A critique of Teach for America: is having the best of intentions good enough?

By Bianca Bruno

As many seniors are nearing graduation in May, they are forced to face something many privileged USD students have never had to deal with: an unknown future. Many of us have been conditioned from a young age to do well in school, go to a good college and get a good job. For those of us who want to affect social change through our work and careers, we face a selective and competitive job market. Social justice jobs are few and far between, especially at entry-level positions. However, there is one organization that is well-known for recruiting and hiring recent college graduates: Teach For America.

While this organization strives to close the achievement gap between student performance in low-income communities – usually communities of color – and wealthier communities, it has often been criticized for being a “quick fix” to a larger and pressing need for education reform. TFA has also been critiqued for infiltrating underperforming schools with under qualified teachers who would never be considered for teaching jobs in the more prestigious schools of wealthier suburban communities. More than that, it capitalizes on anxious soon-to-be college graduates with an advertising platform that publicizes itself as a resume builder, loan deferment plan and ticket into graduate school.

According to Elle Tozer, a Recruitment Specialist for Teach for America who strongly recruits from USD, the organization had applicants from over 2,600 colleges and universities in the U.S this year. In 2012, nearly twenty students joined the TFA corps from USD, which was an increase from 2011. This year there are seventeen students from USD who have committed to joining the corps with the final admission process ending on May 1.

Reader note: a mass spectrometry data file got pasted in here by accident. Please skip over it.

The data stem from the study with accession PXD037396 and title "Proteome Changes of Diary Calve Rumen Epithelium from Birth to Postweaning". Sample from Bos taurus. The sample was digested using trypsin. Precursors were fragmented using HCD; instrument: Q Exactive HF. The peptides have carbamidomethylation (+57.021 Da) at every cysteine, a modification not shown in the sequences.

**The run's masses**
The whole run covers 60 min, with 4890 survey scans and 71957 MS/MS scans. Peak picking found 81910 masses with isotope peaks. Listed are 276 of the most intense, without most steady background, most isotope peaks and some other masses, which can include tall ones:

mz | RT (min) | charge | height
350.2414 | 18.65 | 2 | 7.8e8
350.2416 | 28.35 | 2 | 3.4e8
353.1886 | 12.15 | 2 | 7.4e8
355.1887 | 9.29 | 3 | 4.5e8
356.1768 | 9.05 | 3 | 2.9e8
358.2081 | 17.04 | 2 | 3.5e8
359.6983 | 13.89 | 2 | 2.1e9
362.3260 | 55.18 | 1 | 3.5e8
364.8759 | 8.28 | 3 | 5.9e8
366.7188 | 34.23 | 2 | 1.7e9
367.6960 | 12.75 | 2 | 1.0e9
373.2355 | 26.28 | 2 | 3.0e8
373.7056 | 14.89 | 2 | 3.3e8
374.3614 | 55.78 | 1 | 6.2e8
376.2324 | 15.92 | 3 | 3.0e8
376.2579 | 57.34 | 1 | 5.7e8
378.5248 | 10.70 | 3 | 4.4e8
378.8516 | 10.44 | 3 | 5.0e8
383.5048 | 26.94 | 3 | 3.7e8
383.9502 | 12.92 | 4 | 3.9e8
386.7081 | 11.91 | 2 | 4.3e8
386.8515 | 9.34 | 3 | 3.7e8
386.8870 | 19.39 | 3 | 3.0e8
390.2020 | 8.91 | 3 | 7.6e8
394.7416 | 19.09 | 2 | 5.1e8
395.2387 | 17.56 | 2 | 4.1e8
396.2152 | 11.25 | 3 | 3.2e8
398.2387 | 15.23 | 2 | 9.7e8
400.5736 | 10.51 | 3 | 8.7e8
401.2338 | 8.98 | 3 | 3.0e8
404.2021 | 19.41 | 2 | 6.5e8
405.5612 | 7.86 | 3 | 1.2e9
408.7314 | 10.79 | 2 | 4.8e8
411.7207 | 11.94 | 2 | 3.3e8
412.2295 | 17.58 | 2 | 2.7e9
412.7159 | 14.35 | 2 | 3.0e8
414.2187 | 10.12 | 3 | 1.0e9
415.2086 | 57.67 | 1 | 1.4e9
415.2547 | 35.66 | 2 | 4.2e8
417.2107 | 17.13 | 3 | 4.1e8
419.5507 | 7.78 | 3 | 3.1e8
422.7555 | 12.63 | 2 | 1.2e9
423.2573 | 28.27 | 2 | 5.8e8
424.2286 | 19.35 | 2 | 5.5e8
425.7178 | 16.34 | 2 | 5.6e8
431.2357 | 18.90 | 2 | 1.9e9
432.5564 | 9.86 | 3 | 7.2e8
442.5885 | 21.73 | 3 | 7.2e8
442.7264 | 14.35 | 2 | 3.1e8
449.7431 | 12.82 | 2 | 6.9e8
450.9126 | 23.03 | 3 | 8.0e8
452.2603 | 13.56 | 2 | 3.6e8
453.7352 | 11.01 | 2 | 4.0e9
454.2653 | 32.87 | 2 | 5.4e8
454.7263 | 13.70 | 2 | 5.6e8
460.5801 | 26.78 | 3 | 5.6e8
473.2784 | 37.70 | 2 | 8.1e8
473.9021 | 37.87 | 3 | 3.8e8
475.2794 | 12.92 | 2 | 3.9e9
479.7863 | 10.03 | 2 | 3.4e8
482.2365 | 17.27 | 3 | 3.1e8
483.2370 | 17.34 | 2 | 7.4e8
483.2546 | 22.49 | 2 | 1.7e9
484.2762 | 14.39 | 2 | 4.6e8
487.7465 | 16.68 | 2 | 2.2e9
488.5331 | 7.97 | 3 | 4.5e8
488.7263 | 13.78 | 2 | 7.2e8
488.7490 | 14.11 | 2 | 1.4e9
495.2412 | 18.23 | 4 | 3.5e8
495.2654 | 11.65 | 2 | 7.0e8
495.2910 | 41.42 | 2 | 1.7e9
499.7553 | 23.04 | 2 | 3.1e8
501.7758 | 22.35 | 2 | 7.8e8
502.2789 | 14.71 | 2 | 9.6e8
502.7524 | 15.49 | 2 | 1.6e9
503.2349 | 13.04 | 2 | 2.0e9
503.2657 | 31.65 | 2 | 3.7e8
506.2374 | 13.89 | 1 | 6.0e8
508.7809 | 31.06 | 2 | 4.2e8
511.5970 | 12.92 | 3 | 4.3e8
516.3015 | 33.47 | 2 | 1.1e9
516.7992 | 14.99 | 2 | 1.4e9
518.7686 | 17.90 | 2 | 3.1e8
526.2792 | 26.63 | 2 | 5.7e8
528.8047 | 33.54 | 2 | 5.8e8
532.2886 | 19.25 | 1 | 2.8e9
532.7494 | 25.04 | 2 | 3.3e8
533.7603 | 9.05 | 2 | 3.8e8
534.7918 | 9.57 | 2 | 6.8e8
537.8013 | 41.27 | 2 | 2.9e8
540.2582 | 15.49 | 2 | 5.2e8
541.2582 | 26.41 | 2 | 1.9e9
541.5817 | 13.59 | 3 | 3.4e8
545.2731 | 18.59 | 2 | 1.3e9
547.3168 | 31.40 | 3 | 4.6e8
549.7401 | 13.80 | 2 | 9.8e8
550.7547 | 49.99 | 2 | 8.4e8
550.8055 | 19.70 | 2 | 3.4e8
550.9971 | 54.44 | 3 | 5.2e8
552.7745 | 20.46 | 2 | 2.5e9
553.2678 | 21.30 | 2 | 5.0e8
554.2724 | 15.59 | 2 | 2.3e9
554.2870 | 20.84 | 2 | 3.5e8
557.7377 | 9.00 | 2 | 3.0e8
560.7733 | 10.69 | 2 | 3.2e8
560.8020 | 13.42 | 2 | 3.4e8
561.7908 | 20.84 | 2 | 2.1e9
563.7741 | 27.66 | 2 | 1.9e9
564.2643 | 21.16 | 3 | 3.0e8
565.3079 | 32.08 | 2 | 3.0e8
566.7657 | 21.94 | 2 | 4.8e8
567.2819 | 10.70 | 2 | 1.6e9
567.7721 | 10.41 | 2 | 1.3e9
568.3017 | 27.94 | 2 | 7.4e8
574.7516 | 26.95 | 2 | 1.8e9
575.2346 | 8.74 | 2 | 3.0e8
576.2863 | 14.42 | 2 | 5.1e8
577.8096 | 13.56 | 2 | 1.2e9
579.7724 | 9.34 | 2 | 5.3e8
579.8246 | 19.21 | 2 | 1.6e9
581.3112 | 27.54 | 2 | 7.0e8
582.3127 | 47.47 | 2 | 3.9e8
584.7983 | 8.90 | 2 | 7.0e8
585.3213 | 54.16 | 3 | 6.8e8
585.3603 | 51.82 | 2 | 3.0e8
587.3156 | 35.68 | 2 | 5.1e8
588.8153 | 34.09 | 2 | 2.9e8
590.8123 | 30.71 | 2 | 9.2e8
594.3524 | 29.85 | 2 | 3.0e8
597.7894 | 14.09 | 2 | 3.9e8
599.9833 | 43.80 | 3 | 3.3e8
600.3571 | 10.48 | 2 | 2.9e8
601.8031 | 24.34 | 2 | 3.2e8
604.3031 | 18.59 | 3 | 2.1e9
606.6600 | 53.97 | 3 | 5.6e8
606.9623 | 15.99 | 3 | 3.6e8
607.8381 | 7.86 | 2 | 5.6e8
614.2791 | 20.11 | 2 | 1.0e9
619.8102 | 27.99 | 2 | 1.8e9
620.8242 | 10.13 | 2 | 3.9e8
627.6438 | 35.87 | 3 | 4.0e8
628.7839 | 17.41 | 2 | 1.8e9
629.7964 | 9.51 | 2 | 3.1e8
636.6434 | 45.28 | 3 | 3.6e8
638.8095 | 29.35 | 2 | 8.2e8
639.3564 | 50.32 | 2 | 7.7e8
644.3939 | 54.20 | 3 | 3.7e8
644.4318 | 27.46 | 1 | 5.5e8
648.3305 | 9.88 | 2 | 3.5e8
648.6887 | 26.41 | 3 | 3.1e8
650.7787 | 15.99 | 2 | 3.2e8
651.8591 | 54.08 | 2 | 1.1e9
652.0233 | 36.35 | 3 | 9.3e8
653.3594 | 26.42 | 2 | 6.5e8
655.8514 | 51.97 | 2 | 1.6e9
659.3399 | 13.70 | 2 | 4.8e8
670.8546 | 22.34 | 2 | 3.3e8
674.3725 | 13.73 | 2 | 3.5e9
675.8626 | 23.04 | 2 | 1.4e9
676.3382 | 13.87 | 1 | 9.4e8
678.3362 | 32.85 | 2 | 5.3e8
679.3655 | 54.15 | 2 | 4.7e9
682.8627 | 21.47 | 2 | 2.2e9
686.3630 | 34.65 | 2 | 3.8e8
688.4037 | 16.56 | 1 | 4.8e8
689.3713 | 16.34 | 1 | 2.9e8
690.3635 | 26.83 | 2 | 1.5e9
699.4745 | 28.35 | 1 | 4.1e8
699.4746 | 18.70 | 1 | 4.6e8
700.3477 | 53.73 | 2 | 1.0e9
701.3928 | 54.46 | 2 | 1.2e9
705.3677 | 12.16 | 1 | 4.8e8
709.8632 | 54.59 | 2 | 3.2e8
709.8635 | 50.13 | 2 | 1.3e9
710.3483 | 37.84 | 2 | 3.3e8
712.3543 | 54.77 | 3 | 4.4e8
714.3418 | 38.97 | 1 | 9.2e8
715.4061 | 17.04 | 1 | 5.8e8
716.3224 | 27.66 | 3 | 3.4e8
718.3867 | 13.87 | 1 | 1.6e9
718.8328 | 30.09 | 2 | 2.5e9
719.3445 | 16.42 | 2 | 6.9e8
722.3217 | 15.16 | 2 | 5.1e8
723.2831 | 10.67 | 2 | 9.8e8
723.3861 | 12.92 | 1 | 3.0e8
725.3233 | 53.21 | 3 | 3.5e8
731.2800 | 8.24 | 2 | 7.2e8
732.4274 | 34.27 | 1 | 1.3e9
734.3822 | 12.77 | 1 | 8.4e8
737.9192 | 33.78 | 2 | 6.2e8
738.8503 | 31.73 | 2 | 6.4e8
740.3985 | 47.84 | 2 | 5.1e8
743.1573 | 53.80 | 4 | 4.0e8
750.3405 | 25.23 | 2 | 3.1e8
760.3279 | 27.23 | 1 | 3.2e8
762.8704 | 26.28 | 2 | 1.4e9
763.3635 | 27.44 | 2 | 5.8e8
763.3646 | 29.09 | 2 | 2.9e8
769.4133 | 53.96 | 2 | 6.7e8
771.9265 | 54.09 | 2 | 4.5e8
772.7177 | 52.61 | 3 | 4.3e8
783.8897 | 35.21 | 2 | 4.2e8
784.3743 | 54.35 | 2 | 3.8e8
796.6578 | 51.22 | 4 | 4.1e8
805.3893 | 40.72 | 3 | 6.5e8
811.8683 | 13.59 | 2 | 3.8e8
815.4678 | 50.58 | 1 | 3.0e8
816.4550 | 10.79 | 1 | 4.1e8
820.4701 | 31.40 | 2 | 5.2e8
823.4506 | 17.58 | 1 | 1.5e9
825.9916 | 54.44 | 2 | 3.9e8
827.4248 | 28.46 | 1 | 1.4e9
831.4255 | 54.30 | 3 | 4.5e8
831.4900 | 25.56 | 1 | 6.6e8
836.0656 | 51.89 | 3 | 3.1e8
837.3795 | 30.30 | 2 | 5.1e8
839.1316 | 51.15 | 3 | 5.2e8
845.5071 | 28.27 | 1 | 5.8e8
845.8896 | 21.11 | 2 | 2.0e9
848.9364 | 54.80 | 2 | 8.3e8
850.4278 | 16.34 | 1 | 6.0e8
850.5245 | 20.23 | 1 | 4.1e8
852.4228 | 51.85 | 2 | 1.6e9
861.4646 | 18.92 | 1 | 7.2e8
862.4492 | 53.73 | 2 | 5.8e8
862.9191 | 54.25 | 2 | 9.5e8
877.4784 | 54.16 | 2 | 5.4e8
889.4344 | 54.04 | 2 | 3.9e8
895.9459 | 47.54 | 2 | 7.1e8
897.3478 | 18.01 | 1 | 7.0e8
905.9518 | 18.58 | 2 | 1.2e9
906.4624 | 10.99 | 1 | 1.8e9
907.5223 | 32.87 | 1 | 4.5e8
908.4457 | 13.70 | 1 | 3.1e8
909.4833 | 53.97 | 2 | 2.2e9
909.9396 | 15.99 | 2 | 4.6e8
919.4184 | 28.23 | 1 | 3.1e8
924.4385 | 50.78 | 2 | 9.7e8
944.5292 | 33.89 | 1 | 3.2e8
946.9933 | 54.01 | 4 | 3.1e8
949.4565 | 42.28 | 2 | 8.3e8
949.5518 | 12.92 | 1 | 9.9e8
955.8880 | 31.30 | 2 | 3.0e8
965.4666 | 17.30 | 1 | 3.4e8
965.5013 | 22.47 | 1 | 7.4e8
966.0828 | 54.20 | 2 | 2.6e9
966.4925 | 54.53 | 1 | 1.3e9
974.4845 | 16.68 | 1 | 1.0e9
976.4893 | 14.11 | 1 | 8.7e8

USD students have many of the qualities TFA looks for in their corps members which, according to Tozer, includes believing in the potential of all students, demonstrated leadership ability, strong academic achievement, perseverance when faced with challenges, and respect for the diverse experiences of all people, among others. It goes without saying that many USD students do not come from the low-income communities to which they are sent to teach. They probably cannot relate to the experiences their students encounter and may struggle with remaining empathetic when there are state standards to be met and the focus is on academic performance. While this is not necessarily a shortcoming of TFA, but of state and federal educational standards, young corps members have only had a little over a month’s worth of formal training before being thrust into a classroom before receiving their teaching credential, which they work towards simultaneously while teaching.

Kelsey Perry, a senior who has been accepted into the TFA corps and will be teaching in San Antonio, Texas has career goals of doing educational policy reform or international peace organizing. She says she applied for TFA because she knew if she wanted to combat the bureaucratic problems teachers face in their schools, that having a firsthand account would serve her well. She has experience tutoring and is currently working with the YMCA’s PRYDE program for youth who struggle in school. She says that even if TFA alumni don’t go on to pursue careers in education, their experiences during TFA will inform the way they will live the rest of their lives.

“You will have different people and stakeholders who will go on and think about how their decisions will affect students,” Perry said. “You’re accountable to a vulnerable population when you do this kind of work.”